By Anne Thurston
I have waited 20 years for your editorial of Jan. 31, “Remembering nine brave children.” I was a sophomore at Francis Hammond High School in February 1959 when the school was integrated, but I moved away at the end of the school year and did not move back until 1999. The memory of that day in 1959 has stayed with me and influenced much of who I later became.
As “integration day” approached, there was much discussion among Hammond High School students but not much information. Popular opinion among the students was divided, and there were conversations about the effect of integration on the football team and the prom.
At some point, we knew that two students, a brother and sister, would be coming to integrate the school. It is from your editorial that I remember their long-forgotten names: James and Patsy Ragland.
The police were a strong presence when the day arrived, checking the trunks of cars coming into the parking lot, inspecting the book bags of students as they entered their classrooms, patrolling the corridors.
My first encounter with the reality of integration was at lunchtime. The cafeteria had three long rows of very long tables where the students ate their lunch, and most students sat with their friends at the same table every day. We had high school sororities then, and I ate with members of my sorority, at a table in the middle row.
When 13-year old James Ragland came into the cafeteria, he chose a side table next to double glass doors that led outdoors and where the gap between his table and the one behind him was much wider. He carried his lunch from home and thus did not go through the cafeteria line.
There must have been a few students sitting at the table when he sat down, but they quickly got up and left. Then students from the surrounding tables began to move away. With every eye in the cafeteria on him, James Ragland sat there and ate his lunch with more dignity and composure than anyone I have seen before or since.
I, too, sat and watched, transfixed, my hand over my mouth, my eyes brimming with tears. I didn’t know what to do. But other students did. When the pain of watching that brave young teenager became unbearable, a number of students stood up and went to join him at the table, offering to share a cookie or an apple. I have remembered this story and told it all my life, but I also fear that my memory exaggerates the well of good will that sprang up as we watched James Ragland eat.
In college I began tutoring black students in Roxbury and helped in the beginning stages of what became the first successful rent strike there. Later I helped organize an effort to register people in the black ghetto of Oakland to vote for Bobby Kennedy in the primary of 1968. I was there, in the ghetto, registering people, when Dr. Martin Luther King Jr. was assassinated.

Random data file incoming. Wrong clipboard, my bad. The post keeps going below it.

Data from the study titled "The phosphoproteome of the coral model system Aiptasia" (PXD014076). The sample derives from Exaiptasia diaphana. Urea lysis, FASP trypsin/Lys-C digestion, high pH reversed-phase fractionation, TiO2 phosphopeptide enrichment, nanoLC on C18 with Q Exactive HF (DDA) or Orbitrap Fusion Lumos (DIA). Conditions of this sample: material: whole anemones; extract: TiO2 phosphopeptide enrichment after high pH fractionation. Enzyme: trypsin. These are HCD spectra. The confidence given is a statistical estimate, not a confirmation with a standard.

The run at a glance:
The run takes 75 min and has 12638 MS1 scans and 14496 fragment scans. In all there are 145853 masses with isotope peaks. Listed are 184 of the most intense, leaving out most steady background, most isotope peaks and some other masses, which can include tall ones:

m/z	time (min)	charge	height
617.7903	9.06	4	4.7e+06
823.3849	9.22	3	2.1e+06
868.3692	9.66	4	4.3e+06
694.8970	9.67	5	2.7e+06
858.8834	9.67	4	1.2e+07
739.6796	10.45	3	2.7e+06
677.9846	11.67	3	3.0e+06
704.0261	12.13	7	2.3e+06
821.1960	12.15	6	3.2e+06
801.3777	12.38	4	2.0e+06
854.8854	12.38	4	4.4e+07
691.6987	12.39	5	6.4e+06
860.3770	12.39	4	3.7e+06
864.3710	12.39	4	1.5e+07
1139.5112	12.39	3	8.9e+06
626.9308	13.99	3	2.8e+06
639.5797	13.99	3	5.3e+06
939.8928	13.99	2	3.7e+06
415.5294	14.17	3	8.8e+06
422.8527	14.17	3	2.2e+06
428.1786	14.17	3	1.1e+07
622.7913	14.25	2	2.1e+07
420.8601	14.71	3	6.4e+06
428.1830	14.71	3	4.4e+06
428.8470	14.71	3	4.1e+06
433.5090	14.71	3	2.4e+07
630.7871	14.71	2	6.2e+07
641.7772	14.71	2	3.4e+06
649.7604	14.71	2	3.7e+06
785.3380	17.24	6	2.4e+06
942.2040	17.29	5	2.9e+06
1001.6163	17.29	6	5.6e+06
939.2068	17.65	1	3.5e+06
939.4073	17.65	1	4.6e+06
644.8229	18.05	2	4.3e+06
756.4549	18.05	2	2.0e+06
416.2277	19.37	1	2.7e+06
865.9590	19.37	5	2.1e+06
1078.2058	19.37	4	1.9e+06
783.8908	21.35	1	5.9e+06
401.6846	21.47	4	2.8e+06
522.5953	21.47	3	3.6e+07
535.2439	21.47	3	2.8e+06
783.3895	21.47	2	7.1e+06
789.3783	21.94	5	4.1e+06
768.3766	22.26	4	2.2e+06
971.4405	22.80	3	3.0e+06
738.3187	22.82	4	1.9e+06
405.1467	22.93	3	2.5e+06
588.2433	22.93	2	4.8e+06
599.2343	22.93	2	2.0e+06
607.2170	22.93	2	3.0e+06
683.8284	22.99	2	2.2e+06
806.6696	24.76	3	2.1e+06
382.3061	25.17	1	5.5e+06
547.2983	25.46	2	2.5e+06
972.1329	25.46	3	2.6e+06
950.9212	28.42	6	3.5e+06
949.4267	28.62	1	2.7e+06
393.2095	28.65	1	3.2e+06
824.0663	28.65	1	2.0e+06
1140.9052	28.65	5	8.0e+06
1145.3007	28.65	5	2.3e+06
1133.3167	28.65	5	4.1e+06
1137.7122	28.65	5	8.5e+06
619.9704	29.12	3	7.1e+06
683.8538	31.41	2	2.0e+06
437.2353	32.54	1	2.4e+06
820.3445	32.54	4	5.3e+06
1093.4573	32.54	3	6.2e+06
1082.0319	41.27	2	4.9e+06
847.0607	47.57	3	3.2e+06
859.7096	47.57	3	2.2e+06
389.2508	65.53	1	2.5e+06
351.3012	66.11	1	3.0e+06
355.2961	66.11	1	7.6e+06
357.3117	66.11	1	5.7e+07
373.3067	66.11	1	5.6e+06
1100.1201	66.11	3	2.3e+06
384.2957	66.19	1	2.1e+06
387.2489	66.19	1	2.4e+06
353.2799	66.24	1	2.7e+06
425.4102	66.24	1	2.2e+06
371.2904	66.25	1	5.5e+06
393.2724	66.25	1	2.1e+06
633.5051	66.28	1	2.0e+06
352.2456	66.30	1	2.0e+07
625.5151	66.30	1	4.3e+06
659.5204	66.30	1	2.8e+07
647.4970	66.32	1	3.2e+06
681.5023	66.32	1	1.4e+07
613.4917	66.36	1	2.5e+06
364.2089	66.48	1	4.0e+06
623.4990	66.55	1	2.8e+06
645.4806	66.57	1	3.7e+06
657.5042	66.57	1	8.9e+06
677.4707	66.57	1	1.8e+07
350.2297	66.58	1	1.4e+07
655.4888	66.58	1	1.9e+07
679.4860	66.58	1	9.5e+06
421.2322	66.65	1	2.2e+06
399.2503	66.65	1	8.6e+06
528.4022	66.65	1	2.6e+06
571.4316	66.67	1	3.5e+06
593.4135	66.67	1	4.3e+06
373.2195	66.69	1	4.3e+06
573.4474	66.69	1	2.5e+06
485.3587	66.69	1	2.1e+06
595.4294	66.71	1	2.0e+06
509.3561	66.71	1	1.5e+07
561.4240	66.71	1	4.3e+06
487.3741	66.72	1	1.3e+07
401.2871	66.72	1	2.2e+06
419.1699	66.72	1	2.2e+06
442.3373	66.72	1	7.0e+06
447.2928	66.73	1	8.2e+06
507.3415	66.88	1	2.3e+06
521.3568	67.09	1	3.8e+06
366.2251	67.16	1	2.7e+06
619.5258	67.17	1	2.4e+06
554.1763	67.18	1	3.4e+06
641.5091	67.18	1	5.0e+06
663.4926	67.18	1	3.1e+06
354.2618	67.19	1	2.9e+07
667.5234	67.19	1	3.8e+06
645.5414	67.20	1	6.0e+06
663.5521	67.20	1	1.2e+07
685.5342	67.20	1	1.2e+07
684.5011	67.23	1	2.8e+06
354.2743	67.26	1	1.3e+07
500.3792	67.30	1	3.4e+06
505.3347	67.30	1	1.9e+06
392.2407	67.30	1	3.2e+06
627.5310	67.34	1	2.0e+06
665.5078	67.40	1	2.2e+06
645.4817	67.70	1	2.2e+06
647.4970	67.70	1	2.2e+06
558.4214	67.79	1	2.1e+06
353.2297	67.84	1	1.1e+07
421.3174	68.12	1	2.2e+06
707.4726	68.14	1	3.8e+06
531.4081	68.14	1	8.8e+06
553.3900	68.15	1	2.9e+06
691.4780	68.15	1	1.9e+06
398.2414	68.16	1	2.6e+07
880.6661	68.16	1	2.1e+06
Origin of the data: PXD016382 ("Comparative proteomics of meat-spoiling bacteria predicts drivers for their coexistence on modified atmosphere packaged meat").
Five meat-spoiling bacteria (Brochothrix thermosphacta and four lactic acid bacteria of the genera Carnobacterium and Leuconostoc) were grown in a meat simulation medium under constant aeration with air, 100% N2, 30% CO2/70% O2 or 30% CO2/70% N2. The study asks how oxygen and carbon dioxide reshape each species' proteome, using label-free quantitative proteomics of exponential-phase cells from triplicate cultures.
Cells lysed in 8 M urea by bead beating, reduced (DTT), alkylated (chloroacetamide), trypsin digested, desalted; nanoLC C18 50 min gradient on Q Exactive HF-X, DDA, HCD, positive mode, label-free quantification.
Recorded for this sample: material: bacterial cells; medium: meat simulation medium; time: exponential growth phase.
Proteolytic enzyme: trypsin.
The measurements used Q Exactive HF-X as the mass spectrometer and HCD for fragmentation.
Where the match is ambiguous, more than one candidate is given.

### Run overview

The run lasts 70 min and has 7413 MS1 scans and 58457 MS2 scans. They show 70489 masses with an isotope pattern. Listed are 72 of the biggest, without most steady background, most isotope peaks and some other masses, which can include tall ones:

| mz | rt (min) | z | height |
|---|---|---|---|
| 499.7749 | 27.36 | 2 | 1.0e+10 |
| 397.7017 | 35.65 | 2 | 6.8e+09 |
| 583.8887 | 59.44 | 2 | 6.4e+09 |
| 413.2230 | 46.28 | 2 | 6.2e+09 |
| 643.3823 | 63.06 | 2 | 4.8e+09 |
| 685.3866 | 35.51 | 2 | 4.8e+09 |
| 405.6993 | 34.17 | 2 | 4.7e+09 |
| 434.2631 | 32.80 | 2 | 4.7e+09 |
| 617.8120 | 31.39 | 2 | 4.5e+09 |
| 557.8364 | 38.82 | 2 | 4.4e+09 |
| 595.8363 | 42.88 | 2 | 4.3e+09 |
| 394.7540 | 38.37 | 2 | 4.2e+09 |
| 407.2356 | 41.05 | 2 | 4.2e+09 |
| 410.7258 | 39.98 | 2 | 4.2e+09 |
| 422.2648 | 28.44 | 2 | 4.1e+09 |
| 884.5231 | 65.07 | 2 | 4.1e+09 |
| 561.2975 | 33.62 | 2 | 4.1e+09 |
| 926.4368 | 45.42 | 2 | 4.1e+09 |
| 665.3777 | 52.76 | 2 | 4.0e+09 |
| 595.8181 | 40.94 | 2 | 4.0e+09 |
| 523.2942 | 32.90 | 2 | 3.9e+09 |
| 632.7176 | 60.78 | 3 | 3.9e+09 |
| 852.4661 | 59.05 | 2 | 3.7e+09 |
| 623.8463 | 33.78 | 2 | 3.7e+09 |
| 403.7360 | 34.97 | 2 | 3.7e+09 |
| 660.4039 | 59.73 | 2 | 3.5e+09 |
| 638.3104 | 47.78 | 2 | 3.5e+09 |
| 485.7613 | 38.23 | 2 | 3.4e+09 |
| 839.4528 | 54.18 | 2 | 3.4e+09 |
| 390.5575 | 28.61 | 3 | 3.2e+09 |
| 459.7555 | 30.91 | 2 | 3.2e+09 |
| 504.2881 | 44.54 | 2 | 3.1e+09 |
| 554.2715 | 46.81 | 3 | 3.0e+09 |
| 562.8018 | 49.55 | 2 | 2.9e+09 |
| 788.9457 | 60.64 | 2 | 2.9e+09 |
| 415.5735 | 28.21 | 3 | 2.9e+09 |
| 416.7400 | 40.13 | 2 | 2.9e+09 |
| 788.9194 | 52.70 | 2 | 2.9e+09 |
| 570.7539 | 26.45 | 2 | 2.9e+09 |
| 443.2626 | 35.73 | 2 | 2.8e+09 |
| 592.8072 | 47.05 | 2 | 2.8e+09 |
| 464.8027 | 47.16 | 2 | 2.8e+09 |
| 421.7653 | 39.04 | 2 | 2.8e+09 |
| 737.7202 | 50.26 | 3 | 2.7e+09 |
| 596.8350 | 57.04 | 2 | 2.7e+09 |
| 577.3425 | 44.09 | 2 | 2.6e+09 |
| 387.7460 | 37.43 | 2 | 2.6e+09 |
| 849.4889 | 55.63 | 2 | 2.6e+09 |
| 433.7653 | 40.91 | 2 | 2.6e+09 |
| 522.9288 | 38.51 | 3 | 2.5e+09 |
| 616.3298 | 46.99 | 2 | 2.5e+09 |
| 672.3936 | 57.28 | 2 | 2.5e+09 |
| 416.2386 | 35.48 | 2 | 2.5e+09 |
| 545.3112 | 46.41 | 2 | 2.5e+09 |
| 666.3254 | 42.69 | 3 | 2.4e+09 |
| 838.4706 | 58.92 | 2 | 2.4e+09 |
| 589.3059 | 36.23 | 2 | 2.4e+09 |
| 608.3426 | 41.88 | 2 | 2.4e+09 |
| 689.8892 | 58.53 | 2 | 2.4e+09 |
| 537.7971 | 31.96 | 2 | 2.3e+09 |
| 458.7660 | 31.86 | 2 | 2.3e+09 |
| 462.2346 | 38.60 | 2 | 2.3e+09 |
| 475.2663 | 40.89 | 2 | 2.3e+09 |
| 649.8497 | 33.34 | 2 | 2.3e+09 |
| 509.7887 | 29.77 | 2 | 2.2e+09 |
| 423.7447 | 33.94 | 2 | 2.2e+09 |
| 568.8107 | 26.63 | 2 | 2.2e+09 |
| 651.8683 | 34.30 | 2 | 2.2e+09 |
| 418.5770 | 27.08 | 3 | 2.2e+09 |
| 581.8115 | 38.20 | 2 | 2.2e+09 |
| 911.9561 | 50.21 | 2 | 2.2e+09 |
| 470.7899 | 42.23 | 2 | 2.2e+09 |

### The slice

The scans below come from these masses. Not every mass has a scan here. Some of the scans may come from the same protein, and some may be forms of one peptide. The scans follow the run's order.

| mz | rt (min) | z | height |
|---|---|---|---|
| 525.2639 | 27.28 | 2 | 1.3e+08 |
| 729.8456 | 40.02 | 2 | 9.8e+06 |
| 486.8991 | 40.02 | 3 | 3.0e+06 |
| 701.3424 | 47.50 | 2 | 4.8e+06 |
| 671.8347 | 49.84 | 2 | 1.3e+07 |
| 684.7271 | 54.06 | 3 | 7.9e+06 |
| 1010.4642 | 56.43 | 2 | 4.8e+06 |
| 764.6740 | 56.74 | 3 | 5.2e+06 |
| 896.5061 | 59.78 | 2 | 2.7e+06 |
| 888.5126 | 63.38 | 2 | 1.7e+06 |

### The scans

On election day, the turnout in the precincts where I had worked was high, and all of them went 96, 97, 98 percent for Kennedy. And then he, too, was killed as wewere celebrating his victory.
Moving back to Alexandria in 1999, I made an attempt to find the brother and sister who had integrated Hammond High. I did not remember their names, and they seemed not to be in the yearbook. I went to Hammond to inquire of the staff, but they knew nothing about them either.
Once I ran into former Mayor Bill Euille at the Alexandria Black History Museum and we talked about the two students. He remembered them and thought they might even still be around, but nothing happened. I would still love to meet them and hear their stories.
I hope they know that their bravery, courage and composure surely must have influenced many others who were students at Hammond High School that year. And surely they must know the quote from Robert Kennedy, that “Each time a man stands up for an ideal, or acts to improve the lot of others, or strikes out against injustice, he sends forth a tiny ripple of hope, and crossing each other from a million different centers of energy and daring, those ripples build a current that can sweep down the mightiest walls of oppression and resistance.”
I did not know until reading a letter to the editor in another issue of the Alexandria Times that Thomas Chambliss Williams, for whom T.C. Williams High School was named, had op- posed integration. Surely Alexandria’s high school deserves a more worthy name. I would suggest that consideration be given to renaming it after the two brave teenagers who became the first African American students at Hammond High School in 1959.